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Andy Warhol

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Andy Warhol


Sienna Miller as Edie Sedgwick and Guy Pearce as Andy Warhol
on the set of Factory Girl

Factory Girl, a fictional film based on the life of Edie Sedgwick, has been shooting in Louisiana recently. Parts of downtown Shreveport have been turned into the streets of New York circa 1965/66, with Texas Street becoming Manhattan's Lexington Avenue.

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(see update below)

On Thursday, January 5, 2006, an official from the Pompidou Centre in Paris reported that Marcel Duchamp's urinal readymade, Fountain, was attacked with a hammer causing its surface to become chipped. The sculpture was being displayed as part of the major DADA exhibition currently at the Pompidou Centre in Paris, which travels to the National Gallery of Art in Washington on February 19 - May 14, 2006 and the Museum of Modern Art from June 18 - September 11, 2006 (see catalogue below).

Although the Pompidou Centre's spokesperson did not reveal the identity of the attacker it is thought to be a 76 year old performance artist from the Provence region of France who previously urinated on the sculpture when it was displayed in Nimes in 1993.

The urinal, estimated to be valued at $3.6 million, has been removed from the exhibit which closes on Monday. In 2004, 500 influential art dealers, artists and theorists and curators voted the sculpture "the most influential work of art in the twentieth century" (see December 2004).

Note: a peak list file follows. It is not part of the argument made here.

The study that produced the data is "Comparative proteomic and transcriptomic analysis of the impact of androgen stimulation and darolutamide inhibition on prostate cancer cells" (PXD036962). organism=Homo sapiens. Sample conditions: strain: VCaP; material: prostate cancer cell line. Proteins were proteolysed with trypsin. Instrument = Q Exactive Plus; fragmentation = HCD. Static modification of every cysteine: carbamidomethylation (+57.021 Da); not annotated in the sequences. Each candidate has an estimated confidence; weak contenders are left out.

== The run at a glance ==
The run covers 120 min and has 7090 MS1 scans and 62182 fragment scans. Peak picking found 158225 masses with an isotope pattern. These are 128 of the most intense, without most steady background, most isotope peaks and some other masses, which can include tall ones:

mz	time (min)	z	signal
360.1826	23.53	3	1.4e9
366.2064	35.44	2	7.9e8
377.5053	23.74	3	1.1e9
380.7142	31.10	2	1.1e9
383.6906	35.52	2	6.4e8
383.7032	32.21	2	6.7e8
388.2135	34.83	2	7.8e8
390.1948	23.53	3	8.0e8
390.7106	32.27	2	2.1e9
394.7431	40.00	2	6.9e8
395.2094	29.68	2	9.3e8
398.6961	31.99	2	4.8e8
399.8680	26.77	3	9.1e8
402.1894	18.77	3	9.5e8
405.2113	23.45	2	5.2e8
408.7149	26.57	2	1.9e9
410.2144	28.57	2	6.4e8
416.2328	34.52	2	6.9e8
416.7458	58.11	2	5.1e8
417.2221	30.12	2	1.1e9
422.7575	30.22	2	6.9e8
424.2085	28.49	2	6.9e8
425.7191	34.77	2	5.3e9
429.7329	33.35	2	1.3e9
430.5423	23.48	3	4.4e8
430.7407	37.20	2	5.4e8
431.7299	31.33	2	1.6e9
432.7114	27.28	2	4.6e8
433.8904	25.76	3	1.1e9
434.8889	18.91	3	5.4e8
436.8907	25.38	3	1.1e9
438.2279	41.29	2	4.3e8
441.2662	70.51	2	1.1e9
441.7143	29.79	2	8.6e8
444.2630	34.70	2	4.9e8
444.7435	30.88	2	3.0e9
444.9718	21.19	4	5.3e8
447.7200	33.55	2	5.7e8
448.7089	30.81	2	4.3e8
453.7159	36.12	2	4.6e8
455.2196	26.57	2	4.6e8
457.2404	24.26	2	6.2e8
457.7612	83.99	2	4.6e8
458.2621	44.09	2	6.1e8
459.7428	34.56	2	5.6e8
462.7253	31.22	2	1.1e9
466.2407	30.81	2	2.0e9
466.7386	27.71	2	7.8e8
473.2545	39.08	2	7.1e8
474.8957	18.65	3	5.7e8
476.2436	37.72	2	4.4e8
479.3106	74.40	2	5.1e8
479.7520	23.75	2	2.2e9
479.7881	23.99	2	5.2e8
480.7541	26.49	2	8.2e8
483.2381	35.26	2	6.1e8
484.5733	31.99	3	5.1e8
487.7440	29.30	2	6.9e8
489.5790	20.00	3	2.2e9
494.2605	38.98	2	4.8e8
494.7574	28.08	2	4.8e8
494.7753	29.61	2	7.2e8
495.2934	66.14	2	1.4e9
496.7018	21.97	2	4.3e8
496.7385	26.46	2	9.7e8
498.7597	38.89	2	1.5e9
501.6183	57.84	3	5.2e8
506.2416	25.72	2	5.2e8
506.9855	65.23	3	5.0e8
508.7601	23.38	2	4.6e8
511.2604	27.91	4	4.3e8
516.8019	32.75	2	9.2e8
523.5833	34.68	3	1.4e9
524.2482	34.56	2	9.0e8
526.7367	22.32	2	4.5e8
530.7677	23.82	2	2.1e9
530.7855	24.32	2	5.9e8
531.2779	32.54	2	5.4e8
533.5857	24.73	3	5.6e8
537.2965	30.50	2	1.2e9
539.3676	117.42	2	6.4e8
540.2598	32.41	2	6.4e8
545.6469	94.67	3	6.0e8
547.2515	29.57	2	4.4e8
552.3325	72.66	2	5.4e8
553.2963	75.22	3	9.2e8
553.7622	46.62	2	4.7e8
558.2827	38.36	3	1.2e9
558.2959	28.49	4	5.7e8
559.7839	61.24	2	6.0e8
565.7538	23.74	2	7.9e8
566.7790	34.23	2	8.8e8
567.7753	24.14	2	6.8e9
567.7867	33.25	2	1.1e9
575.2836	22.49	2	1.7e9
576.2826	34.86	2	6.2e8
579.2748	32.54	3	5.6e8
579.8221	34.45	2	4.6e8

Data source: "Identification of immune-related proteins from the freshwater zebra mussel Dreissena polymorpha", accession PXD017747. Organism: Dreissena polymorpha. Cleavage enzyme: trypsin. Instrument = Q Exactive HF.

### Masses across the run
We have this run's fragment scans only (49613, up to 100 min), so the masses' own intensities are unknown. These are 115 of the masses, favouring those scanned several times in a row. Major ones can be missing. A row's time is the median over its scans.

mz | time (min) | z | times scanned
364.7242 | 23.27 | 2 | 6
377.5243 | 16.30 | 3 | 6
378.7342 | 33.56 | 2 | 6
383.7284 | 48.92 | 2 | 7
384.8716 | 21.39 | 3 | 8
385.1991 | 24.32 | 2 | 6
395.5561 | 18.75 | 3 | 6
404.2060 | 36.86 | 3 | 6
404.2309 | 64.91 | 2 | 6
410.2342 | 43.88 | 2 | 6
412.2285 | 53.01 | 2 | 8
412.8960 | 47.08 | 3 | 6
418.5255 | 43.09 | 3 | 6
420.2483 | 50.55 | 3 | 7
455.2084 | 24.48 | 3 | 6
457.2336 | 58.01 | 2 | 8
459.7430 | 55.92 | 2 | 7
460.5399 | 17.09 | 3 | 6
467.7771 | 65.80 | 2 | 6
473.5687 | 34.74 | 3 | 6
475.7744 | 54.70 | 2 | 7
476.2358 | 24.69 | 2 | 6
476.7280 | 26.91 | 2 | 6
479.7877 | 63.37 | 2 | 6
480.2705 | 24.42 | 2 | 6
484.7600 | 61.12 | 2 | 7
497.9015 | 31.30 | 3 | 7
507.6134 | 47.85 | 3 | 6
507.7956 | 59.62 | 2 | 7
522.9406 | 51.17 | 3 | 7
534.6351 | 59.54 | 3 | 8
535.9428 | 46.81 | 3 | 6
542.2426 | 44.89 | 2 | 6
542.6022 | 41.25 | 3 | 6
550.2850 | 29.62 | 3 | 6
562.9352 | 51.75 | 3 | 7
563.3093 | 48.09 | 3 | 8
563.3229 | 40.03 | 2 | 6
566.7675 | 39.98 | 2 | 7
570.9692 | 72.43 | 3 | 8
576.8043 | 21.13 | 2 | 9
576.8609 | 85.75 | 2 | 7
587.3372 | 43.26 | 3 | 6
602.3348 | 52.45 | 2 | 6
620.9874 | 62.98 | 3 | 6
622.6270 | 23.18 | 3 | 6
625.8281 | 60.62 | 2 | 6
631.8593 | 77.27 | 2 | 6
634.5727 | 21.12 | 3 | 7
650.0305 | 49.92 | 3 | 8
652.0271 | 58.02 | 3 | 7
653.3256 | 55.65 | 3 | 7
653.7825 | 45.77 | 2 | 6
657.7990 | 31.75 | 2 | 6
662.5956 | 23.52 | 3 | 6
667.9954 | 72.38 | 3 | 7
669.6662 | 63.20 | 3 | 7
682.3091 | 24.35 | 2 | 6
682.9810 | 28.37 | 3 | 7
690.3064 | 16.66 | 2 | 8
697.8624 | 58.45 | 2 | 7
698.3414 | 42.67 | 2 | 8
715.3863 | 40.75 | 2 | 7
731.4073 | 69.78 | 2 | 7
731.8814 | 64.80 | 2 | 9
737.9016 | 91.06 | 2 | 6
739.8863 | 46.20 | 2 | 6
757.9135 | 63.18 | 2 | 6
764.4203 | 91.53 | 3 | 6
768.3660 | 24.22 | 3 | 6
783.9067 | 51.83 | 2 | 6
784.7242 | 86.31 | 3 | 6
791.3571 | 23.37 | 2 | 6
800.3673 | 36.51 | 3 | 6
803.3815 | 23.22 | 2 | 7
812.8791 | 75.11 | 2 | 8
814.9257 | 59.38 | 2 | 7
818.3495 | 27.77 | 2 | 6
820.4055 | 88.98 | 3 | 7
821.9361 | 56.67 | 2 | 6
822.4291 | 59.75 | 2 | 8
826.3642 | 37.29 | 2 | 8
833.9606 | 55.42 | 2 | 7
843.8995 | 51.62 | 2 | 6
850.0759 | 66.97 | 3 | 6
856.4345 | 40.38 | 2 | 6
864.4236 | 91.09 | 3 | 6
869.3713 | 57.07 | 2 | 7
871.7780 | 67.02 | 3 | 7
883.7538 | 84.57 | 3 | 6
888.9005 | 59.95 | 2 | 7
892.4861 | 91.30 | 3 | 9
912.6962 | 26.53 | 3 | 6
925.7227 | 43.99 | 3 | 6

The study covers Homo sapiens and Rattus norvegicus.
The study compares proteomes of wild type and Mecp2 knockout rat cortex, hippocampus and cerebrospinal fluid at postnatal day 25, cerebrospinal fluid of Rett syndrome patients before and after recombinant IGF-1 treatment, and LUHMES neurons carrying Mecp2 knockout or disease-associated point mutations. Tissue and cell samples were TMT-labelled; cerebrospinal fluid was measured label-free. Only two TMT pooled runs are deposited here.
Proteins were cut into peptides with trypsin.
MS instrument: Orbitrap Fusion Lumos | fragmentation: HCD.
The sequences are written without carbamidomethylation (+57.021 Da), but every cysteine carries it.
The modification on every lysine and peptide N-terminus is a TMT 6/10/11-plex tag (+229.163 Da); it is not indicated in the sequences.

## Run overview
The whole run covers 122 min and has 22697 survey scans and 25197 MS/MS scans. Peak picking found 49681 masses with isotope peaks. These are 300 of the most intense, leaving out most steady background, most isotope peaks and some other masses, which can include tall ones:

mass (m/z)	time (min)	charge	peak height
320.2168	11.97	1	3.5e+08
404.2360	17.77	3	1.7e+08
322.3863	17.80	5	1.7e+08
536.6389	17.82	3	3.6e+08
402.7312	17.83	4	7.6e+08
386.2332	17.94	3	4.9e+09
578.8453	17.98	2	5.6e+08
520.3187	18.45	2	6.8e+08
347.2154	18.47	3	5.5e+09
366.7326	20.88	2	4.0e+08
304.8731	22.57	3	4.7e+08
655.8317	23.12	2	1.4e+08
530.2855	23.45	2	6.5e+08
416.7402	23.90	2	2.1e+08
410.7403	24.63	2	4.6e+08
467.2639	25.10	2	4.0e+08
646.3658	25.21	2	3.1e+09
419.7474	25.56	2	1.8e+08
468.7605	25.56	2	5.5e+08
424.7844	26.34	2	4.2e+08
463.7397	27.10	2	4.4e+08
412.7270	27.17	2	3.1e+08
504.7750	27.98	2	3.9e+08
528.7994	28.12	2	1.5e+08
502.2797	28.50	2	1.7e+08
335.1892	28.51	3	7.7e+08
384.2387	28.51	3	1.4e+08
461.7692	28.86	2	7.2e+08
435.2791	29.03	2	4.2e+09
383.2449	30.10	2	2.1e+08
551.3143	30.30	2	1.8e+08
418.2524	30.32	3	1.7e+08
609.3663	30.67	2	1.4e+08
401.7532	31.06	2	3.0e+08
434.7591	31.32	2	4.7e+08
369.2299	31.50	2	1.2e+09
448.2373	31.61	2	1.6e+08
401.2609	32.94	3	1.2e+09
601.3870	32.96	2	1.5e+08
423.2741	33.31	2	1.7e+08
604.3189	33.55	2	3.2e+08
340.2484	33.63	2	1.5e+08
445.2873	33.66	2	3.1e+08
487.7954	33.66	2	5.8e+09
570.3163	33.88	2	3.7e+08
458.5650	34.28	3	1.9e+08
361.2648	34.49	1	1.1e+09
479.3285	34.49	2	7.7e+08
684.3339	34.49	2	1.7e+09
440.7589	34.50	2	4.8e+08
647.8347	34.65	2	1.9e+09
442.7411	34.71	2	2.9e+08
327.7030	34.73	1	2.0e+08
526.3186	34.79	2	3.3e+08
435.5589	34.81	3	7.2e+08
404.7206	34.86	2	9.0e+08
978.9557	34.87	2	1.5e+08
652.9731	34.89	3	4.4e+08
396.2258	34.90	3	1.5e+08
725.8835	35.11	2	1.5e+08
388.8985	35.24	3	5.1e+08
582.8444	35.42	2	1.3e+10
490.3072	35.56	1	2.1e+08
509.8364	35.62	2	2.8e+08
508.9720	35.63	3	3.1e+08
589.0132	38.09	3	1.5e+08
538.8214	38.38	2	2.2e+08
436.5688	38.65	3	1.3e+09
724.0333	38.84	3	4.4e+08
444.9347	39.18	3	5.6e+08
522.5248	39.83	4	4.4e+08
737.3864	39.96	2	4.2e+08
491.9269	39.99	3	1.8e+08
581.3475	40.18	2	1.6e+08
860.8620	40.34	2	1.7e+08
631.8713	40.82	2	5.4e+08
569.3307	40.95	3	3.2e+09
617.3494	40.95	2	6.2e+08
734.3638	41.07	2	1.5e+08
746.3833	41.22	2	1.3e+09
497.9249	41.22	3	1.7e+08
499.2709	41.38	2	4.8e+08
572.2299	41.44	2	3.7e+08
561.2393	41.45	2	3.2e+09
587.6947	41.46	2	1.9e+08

DADA and Warhol are discussed briefly in the "Pre-Pop" section of this website on the following pages: and

Marcel Duchamp [from a letter to Hans Richter in 1962]:

"This Neo-Dada which they call New Realism, Pop Art, Assemblage, etc., is an easy way out, and lives on what Dada did. When I discovered readymades I thought to discourage aesthetics. In Neo-Dada they have taken my readymades and found aesthetic beauty in them. I threw the bottle-rack and the urinal into their faces as a challenge and now they admire them for their aesthetic beauty."

Update (January 12, 2006):

Although the vandalism was revealed on Thursday by the Pompidou Centre, the incident actually occurred on Wednesday, January 4, 2006. The assailant has now been named as Pierre Pinoncelli, who had not only previously urinated in the urinal, but also had previously attacked it with a hammer in 1993 in the Carré d'Art in Nimes, saying that he wanted to rescue the work from its inflated status and restore it to its original use as a urinal. At that time he was jailed for a month and fined approximately $37,500. After Pinoncelli attacked the sculpture at the Pompidou Centre, he was held overnight by the police and ordered to appear in court on January 24, 2006 to answer to a charge of damaging the property of others.